Fitch Rates Florida's $308MM GO Refunding Bonds 'AAA'; Outlook Stable
Fitch Ratings has assigned an 'AAA' rating to the following state of Florida full faith and credit state refunding bonds:
--$307.745 million State Board of Education Public Education Capital Outlay (PECO) refunding bonds, 2015 series E.
The bonds are expected to sell competitively as soon as Aug. 12, 2015 for bids on 18 hours' notice.
In addition, Fitch affirms the following ratings:
--$12.2 billion in outstanding full faith and credit bonds at 'AAA';
--$944 million of appropriation backed debt issued by the Department of Management Services at 'AA+'.
The Rating Outlook is Stable.
Florida's full faith and credit bonds are secured first by specific revenues. For PECO bonds, a first lien on utility gross receipts taxes deposited into the state public education trust fund secures the bonds. Florida's full faith and credit are also pledged and provide the basis for the rating.
KEY RATING DRIVERS
SOLID LONG-TERM ECONOMIC PROSPECTS: Long-term economic fundamentals are strong with future growth expected. The pace of economic growth has accelerated and the housing market continues to show signs of improvement.
ECONOMIC AND REVENUE STABILIZATION: Revenue performance has improved along with the economy providing the state with increased financial flexibility.
STRONG FINANCIAL MANAGEMENT PRACTICES: The state employs sound financial management practices, including the use of consensus revenue estimating, and has a history of prompt action to maintain fiscal balance and reserves.
SATISFACTORY RESERVES: Reserves remain satisfactory and offset risks associated with an economically sensitive revenue system vulnerable to declines in the rates of population growth, consumption, and activity in the housing market.
MODERATE LIABILITIES: The state's debt burden is moderate and pensions are adequately funded.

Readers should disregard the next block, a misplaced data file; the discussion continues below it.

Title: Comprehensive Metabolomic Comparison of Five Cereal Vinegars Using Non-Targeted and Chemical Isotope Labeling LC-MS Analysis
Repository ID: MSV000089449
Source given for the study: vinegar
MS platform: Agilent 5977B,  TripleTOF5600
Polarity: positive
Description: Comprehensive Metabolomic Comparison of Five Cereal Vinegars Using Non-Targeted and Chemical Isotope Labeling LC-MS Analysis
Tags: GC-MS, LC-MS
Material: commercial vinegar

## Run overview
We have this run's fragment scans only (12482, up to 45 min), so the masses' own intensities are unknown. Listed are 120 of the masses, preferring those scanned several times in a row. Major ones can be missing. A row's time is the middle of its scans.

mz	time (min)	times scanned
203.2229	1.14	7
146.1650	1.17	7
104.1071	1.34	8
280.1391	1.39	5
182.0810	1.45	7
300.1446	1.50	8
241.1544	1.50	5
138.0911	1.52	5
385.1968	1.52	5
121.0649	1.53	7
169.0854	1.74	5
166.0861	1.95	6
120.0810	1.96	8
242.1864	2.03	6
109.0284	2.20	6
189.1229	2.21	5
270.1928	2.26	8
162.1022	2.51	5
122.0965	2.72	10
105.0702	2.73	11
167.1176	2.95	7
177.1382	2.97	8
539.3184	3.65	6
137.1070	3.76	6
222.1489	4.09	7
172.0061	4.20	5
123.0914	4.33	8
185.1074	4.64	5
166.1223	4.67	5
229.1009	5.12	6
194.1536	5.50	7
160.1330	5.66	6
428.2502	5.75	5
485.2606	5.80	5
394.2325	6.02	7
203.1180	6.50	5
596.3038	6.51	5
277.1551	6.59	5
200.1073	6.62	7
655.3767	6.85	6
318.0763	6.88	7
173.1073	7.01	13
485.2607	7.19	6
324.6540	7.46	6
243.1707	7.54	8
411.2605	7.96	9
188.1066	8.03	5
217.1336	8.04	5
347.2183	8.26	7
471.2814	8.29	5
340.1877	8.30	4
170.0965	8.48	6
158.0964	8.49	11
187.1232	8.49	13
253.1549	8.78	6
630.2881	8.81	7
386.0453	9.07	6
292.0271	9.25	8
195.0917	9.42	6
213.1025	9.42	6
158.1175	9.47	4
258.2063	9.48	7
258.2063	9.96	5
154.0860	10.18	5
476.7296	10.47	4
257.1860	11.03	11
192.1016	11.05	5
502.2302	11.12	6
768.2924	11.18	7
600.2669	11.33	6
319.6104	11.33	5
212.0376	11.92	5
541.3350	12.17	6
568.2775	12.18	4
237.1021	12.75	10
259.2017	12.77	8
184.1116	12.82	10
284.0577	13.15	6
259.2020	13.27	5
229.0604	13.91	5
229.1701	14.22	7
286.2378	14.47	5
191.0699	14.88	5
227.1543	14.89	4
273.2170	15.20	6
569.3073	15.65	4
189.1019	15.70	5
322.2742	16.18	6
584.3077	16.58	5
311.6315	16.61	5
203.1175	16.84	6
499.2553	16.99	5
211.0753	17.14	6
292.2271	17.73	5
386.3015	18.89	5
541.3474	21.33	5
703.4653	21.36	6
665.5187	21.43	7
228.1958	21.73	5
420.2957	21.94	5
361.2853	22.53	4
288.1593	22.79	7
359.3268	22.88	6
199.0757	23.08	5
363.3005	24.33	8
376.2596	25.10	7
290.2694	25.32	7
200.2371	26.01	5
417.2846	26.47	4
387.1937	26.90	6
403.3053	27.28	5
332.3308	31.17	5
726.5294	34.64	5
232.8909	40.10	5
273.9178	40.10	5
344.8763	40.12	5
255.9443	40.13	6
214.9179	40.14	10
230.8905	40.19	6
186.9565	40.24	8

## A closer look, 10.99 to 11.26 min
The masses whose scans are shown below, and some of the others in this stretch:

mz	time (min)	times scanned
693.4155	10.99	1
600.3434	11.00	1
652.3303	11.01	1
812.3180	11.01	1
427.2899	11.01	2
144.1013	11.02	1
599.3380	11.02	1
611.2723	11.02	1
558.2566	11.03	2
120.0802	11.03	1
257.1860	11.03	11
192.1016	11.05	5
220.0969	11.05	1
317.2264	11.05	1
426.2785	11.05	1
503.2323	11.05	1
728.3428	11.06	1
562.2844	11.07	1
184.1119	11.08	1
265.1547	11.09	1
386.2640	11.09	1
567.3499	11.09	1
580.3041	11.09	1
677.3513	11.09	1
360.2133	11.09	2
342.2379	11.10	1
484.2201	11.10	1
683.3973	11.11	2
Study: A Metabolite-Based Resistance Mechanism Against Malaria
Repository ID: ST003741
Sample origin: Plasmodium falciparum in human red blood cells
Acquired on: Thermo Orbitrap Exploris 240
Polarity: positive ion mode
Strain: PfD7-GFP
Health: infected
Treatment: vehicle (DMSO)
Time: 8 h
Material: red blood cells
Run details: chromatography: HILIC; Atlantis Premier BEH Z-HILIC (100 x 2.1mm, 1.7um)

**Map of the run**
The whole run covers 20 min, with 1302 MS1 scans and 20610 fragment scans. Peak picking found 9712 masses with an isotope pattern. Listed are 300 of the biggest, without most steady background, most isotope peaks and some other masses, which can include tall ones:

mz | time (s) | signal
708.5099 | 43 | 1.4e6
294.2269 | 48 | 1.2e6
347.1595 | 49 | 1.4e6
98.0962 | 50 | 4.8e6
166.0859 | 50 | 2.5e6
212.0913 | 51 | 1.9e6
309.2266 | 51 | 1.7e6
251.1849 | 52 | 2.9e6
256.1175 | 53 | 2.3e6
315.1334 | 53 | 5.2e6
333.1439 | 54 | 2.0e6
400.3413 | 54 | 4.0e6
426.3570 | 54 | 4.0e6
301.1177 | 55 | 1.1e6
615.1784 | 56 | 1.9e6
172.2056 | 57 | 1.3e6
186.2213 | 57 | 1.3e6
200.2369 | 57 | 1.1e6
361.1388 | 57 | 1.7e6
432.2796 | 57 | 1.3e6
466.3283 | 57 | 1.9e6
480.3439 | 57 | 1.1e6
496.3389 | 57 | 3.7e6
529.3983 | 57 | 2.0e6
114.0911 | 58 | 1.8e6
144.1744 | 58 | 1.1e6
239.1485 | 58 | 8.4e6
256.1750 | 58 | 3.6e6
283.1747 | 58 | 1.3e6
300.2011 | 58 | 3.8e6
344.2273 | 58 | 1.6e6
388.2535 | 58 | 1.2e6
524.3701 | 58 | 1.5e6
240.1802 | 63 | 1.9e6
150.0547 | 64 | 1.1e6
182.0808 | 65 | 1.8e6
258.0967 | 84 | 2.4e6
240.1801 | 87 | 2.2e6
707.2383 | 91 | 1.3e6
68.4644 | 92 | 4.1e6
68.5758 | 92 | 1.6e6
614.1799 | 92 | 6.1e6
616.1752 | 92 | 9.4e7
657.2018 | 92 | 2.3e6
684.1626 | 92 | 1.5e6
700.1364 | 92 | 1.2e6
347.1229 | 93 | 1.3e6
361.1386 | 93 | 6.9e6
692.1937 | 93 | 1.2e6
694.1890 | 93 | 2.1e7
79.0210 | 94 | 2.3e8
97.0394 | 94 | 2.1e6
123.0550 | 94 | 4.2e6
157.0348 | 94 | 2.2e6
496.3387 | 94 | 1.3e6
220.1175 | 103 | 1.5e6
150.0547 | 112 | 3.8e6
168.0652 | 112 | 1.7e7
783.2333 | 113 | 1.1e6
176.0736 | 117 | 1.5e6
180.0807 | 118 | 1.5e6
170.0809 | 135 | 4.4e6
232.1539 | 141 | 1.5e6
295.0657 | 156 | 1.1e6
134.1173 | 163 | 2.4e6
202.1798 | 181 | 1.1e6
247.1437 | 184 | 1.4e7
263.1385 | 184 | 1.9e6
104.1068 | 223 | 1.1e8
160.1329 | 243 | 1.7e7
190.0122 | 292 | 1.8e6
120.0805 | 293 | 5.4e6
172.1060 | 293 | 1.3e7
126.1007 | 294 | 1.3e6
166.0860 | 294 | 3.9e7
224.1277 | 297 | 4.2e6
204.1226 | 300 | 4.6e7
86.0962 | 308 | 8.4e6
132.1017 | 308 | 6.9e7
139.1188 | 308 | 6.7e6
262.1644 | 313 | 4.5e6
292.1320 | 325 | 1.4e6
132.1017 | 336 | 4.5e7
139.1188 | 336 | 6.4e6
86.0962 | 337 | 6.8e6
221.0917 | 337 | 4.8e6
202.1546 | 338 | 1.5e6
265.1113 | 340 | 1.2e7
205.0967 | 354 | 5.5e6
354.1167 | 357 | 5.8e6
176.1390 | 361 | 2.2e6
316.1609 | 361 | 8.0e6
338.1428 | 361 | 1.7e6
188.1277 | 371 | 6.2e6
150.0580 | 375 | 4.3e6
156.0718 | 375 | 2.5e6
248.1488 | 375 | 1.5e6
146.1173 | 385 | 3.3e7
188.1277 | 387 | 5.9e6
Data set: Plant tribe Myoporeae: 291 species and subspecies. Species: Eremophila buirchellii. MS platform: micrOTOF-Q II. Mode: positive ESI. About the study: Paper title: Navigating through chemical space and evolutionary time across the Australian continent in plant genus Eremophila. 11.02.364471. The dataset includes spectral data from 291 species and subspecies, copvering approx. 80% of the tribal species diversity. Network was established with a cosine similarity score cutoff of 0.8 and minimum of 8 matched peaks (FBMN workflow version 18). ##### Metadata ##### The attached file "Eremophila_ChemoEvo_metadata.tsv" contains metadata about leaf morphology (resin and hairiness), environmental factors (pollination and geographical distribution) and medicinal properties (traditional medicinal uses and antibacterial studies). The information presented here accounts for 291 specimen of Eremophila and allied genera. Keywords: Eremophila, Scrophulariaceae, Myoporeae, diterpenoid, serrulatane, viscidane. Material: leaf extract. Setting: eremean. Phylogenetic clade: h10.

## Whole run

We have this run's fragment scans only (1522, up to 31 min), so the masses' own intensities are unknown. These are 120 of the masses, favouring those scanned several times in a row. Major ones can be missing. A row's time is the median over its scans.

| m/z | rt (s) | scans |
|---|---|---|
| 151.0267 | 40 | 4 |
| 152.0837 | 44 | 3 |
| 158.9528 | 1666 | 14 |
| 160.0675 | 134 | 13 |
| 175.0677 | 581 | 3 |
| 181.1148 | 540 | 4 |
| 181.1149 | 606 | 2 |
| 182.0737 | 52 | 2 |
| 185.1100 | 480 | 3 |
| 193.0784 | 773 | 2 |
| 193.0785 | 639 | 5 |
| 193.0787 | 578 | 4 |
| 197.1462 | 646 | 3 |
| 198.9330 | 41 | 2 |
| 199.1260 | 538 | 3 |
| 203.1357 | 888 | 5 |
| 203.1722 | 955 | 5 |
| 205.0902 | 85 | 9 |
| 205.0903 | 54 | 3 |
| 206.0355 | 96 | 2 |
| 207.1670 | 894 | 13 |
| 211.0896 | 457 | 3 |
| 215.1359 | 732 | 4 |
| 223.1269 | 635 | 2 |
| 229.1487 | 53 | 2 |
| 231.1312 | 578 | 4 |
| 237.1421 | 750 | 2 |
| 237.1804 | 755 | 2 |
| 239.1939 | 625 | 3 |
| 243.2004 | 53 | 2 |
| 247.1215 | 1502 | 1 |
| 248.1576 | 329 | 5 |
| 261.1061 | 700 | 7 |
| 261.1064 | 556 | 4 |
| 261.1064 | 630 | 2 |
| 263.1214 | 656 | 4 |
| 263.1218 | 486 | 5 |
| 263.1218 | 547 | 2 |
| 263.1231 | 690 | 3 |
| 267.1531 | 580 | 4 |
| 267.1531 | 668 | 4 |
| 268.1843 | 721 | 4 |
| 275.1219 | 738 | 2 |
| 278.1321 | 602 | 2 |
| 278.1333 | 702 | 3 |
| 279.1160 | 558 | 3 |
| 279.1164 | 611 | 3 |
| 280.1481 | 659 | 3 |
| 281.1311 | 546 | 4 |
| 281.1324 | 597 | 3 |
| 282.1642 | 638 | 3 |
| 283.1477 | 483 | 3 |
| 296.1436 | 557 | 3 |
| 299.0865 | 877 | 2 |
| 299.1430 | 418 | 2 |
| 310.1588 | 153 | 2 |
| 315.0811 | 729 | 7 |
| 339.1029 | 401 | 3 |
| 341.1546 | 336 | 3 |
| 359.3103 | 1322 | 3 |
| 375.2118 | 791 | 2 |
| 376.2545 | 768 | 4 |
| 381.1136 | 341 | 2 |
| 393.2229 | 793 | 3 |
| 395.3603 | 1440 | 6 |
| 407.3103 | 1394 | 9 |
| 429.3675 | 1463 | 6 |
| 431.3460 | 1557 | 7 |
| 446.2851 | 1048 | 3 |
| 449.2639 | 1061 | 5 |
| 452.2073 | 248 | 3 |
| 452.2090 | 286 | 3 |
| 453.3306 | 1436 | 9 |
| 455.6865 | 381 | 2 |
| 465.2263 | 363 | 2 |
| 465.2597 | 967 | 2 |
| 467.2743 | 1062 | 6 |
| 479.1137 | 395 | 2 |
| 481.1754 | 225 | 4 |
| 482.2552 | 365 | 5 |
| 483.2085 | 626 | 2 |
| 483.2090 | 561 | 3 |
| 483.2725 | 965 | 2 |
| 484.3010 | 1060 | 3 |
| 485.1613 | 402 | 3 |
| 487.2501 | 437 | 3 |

The rating is sensitive to continued stability in economic and financial performance.
The 'AAA' rating on Florida's general obligation (GO) bonds recognizes the state's strong financial management practices, moderate debt burden, adequately-funded pension system, solid long-term economic prospects, and satisfactory level of reserves.
The economic recovery in Florida continues to accelerate, having emerged slowly at first from the national recession. The labor market continues to show signs of a stronger expansion; employment is up and the unemployment rate is down, the housing market is improving, and collections of economically sensitive state revenues are increasing.
Non-farm employment growth has been approximately equal to or above the national rate since 2011, following a revision to statistical data that indicate the recovery was stronger than initially reported. Most recently, year-over-year growth of 3.5% was reported in June 2015, well above the 2.1% U.S. growth rate, and consistently higher through 2015. As of June, Florida had recovered 100.2% of prior peak employment, slightly below the U.S. rate of 102.5%. Growth is reported in all employment sectors. The unemployment rate, which was atypically higher than the national rate between 2008 and 2012, has essentially matched the U.S. rate since 2012.
The Florida economy has been characterized by rapid growth, economic broadening, and diversification as it transformed from a narrow base of agriculture and seasonal tourism into a service and trade economy, with substantial insurance, banking and export components. Florida's poor economic performance in the recession and its initial slow recovery largely reflected the state's severe housing market correction following an historic run-up. The housing market continues to improve, although prices and housing starts are still below pre-recession levels. The homeowner vacancy rate is declining and construction activity has resumed, with housing starts on track for much faster growth. Construction employment increased 7.3% year-over-year in June 2015, indicative of the improving housing market. Foreclosure activity is down substantially from its peak but remains much higher than the national average as foreclosure activity is slowly cleared through the judicial process.
Strong underlying fundamentals include a relatively low cost of living, attractive tourist and retirement destinations, and favorable geographic location. The state's natural amenities include 2,200 miles of tidal shoreline, proximity to Latin American and Caribbean markets, and the presence of some of the world's most popular tourist destinations, large convention venues, and major cruise ship ports.